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A doe occasionally comes by with two fawns. Haven’t seen a second doe. Deer are not the only ones who drink out of these buckets. Even though Mesa and Meadow have their own water bowl, with fresher water. I was reading through some legendary comic comebacks. I like this one: Reporter: How many people work at the Vatican? Pope John XXIII: About half. I guess I found this humorous because it was from a Pope. The position might need a sense of humor. It was time to replace my window foam panels. The aluminum facing on the other side splits and peels over time. These are the new panels I cut. I also cut one for the tall curb-side back window. When the panels are up, the blinds are down so the foam is out of sight. I use them most mornings in the summer since I have not been able to set up in the shade. They take up very little space in the shower stall. I don’t use them as consistently in the winter and only at night if the temp is going down into the 30s or below. With the bl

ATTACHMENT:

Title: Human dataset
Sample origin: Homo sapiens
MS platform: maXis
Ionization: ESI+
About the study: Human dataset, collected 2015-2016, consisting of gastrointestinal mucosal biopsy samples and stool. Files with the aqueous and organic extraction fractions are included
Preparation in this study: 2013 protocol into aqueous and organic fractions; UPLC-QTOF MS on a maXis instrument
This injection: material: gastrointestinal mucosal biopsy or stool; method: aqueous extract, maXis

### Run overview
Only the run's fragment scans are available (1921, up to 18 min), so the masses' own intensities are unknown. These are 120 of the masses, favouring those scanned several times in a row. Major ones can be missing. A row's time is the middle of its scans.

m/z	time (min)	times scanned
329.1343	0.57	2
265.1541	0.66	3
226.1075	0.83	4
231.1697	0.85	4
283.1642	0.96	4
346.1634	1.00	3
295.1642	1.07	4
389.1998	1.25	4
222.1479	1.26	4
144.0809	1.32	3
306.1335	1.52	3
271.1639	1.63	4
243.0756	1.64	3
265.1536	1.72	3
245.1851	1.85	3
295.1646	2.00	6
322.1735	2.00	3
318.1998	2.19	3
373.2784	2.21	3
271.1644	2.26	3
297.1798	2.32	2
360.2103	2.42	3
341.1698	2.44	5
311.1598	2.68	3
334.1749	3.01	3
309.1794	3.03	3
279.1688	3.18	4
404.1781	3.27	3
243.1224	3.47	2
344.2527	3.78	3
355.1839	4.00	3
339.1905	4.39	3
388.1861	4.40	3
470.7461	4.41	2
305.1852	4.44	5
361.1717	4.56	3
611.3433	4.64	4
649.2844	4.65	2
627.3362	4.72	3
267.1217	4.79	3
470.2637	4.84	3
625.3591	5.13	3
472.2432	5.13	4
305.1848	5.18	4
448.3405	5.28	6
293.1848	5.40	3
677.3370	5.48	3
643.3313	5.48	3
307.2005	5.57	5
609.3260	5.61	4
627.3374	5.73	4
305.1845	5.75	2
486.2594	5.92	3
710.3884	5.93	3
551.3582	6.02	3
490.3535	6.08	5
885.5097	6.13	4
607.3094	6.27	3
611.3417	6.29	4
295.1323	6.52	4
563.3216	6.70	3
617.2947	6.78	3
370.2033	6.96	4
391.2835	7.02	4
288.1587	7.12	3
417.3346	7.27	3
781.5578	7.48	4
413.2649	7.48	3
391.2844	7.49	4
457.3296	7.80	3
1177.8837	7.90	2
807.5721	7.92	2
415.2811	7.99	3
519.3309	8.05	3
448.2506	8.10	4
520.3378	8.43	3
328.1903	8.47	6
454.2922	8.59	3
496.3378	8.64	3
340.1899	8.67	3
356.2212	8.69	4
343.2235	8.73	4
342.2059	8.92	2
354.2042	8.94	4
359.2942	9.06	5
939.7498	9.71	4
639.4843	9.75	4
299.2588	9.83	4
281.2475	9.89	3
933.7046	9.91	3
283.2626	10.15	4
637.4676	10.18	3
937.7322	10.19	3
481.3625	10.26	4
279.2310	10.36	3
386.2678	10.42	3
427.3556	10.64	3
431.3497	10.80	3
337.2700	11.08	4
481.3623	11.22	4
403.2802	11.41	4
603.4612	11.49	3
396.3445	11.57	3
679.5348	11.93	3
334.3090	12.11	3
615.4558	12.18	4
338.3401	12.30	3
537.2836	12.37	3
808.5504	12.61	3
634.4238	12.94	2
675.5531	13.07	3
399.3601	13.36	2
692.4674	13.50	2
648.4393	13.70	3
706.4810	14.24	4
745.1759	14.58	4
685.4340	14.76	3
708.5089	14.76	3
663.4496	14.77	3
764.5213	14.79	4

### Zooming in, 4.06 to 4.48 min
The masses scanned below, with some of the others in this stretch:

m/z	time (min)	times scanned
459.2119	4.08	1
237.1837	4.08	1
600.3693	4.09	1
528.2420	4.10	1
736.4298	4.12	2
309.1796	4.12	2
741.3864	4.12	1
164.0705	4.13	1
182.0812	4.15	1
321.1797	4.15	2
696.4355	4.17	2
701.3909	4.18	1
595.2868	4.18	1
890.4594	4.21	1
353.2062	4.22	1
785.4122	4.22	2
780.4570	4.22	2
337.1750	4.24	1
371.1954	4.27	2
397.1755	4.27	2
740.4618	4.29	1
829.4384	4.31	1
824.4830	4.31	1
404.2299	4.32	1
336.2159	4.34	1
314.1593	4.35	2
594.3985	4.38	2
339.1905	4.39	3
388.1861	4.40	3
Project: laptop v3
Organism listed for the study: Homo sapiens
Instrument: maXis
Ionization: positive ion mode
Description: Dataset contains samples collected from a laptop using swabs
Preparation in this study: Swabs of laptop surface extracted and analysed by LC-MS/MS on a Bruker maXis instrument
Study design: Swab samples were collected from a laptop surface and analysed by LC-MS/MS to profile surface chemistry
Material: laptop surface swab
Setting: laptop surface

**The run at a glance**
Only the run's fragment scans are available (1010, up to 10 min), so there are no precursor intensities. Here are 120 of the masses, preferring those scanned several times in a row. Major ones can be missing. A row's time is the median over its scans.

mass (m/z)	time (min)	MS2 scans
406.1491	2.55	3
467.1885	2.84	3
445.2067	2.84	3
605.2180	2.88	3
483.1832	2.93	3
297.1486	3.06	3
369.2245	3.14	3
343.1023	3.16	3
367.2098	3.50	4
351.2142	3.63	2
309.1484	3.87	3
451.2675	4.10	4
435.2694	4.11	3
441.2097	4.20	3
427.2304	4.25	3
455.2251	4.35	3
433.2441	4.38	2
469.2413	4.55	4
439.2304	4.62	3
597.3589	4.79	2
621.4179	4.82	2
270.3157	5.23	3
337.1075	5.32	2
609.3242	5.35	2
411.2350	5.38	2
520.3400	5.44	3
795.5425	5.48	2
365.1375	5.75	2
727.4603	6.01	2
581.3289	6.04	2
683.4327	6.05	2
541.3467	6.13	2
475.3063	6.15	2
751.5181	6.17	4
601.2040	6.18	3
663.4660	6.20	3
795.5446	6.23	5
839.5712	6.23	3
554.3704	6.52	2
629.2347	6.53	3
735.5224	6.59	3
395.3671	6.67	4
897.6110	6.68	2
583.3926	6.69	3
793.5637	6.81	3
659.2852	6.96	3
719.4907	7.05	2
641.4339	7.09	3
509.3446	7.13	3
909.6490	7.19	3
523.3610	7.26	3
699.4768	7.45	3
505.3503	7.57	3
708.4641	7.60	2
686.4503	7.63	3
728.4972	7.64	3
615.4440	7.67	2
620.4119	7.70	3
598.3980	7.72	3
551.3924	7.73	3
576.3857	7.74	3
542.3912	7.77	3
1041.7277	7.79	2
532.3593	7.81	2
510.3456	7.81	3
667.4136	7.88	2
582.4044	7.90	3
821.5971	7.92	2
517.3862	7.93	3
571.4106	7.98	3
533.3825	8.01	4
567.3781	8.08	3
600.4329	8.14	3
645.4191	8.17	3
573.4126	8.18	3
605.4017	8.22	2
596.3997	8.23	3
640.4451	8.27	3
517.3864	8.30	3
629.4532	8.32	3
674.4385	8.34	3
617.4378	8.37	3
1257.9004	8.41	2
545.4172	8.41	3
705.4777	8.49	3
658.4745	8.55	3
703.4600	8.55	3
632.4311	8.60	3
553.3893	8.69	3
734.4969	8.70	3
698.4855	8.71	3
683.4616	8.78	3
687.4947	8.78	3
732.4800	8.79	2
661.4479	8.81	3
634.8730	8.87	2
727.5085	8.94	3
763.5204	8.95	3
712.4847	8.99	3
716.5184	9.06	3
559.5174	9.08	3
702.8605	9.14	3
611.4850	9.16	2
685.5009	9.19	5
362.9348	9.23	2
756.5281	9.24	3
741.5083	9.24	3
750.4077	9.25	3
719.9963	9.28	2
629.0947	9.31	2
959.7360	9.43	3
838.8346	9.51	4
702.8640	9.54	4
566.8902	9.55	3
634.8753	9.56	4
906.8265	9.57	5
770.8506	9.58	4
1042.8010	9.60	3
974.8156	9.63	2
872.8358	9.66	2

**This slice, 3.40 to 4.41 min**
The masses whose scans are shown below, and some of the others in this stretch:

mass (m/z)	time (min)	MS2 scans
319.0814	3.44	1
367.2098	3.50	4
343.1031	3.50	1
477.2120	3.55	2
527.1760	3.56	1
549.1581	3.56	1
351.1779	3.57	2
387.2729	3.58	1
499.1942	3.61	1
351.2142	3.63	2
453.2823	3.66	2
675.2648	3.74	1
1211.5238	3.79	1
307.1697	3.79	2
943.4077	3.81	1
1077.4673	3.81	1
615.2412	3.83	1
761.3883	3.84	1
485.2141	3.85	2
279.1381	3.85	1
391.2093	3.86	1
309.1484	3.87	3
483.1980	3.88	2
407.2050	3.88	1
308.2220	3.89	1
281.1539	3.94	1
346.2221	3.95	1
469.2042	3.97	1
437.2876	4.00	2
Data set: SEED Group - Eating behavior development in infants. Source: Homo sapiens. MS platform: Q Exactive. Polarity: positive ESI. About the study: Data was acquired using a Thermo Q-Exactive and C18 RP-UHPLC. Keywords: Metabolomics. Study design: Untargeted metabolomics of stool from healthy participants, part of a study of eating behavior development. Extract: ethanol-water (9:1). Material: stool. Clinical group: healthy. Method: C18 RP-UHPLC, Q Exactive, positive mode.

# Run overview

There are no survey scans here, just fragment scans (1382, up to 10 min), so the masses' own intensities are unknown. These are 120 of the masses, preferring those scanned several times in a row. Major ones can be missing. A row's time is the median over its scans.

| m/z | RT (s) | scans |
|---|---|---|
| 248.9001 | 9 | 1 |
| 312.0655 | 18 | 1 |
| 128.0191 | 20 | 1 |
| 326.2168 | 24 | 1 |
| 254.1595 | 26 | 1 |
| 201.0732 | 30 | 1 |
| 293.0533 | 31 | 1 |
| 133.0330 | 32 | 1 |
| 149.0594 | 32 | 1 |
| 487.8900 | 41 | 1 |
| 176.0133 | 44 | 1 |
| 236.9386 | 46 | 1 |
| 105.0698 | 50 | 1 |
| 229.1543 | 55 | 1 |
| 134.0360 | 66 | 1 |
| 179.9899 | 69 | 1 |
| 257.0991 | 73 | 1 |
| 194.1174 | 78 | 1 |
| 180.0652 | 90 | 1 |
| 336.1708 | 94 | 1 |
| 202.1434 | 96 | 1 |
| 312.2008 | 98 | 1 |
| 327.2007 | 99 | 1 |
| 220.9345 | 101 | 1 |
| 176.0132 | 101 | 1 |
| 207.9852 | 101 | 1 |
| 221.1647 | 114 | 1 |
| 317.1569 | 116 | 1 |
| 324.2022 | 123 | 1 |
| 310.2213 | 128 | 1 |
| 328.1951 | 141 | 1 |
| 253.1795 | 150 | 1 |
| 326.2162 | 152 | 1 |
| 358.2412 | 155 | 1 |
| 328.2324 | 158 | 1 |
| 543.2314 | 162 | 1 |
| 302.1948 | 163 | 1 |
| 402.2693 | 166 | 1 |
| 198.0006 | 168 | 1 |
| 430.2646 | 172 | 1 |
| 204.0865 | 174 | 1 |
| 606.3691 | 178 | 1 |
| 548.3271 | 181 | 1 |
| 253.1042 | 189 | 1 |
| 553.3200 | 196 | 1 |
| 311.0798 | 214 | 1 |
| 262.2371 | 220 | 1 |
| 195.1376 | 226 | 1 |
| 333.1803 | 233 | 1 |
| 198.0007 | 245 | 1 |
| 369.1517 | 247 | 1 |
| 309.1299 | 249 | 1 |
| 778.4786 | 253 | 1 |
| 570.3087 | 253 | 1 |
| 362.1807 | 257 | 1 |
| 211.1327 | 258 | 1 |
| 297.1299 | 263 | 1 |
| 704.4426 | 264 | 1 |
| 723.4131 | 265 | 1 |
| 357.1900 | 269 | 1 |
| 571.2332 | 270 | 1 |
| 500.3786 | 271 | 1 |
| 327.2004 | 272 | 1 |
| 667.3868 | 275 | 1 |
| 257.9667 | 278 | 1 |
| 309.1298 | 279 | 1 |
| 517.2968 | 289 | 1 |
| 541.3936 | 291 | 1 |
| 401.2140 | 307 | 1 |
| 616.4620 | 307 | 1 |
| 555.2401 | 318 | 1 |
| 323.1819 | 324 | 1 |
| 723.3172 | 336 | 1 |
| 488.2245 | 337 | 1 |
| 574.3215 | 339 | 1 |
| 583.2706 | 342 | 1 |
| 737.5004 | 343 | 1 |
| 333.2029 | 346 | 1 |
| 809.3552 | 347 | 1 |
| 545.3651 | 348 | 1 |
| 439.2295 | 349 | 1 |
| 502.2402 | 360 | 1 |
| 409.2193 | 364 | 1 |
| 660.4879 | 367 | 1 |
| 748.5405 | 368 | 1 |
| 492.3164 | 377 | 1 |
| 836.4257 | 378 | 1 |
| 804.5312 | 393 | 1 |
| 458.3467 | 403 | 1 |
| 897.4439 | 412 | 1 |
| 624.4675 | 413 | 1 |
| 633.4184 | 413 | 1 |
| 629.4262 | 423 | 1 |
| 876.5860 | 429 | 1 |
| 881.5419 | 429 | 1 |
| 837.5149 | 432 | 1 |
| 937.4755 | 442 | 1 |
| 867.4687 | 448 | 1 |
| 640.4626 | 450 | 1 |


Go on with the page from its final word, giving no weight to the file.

upset, 20 gauge, and smartest & dumbest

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After it rains and the buckets fill from under the gutter spouts, I move them out to where the corn and scratch grain is. This is a common scene. I might have finally taken a decent shot of my Montezumas. When the lady gets a little upset, sometimes a simple, ‘Calm down,’ in a low, soothing voice—is all it takes to get her A LOT upset. Early in the summer, hummingbirds were sippin’ the feeder dry in a day. I did not want this to be a daily chore so I started taking the feeder down around 8:00 in the morning and hung it back up around 5:00. I figured the hummers should learn where flowers and other feeders are located in the area in case mine wasn’t up. The survival thing. If I’m late hanging the feeder back up and I’m outside, I’ve had a hummer buzz me. As if to say, Hey, slacker, where’s my sugar water? If I’m inside, sometimes one will hover outside the back window for a few seconds looking in at me. I always respond quickly. I’ve been having trouble with one hummingbird

eye catcher, last of coral, first and boink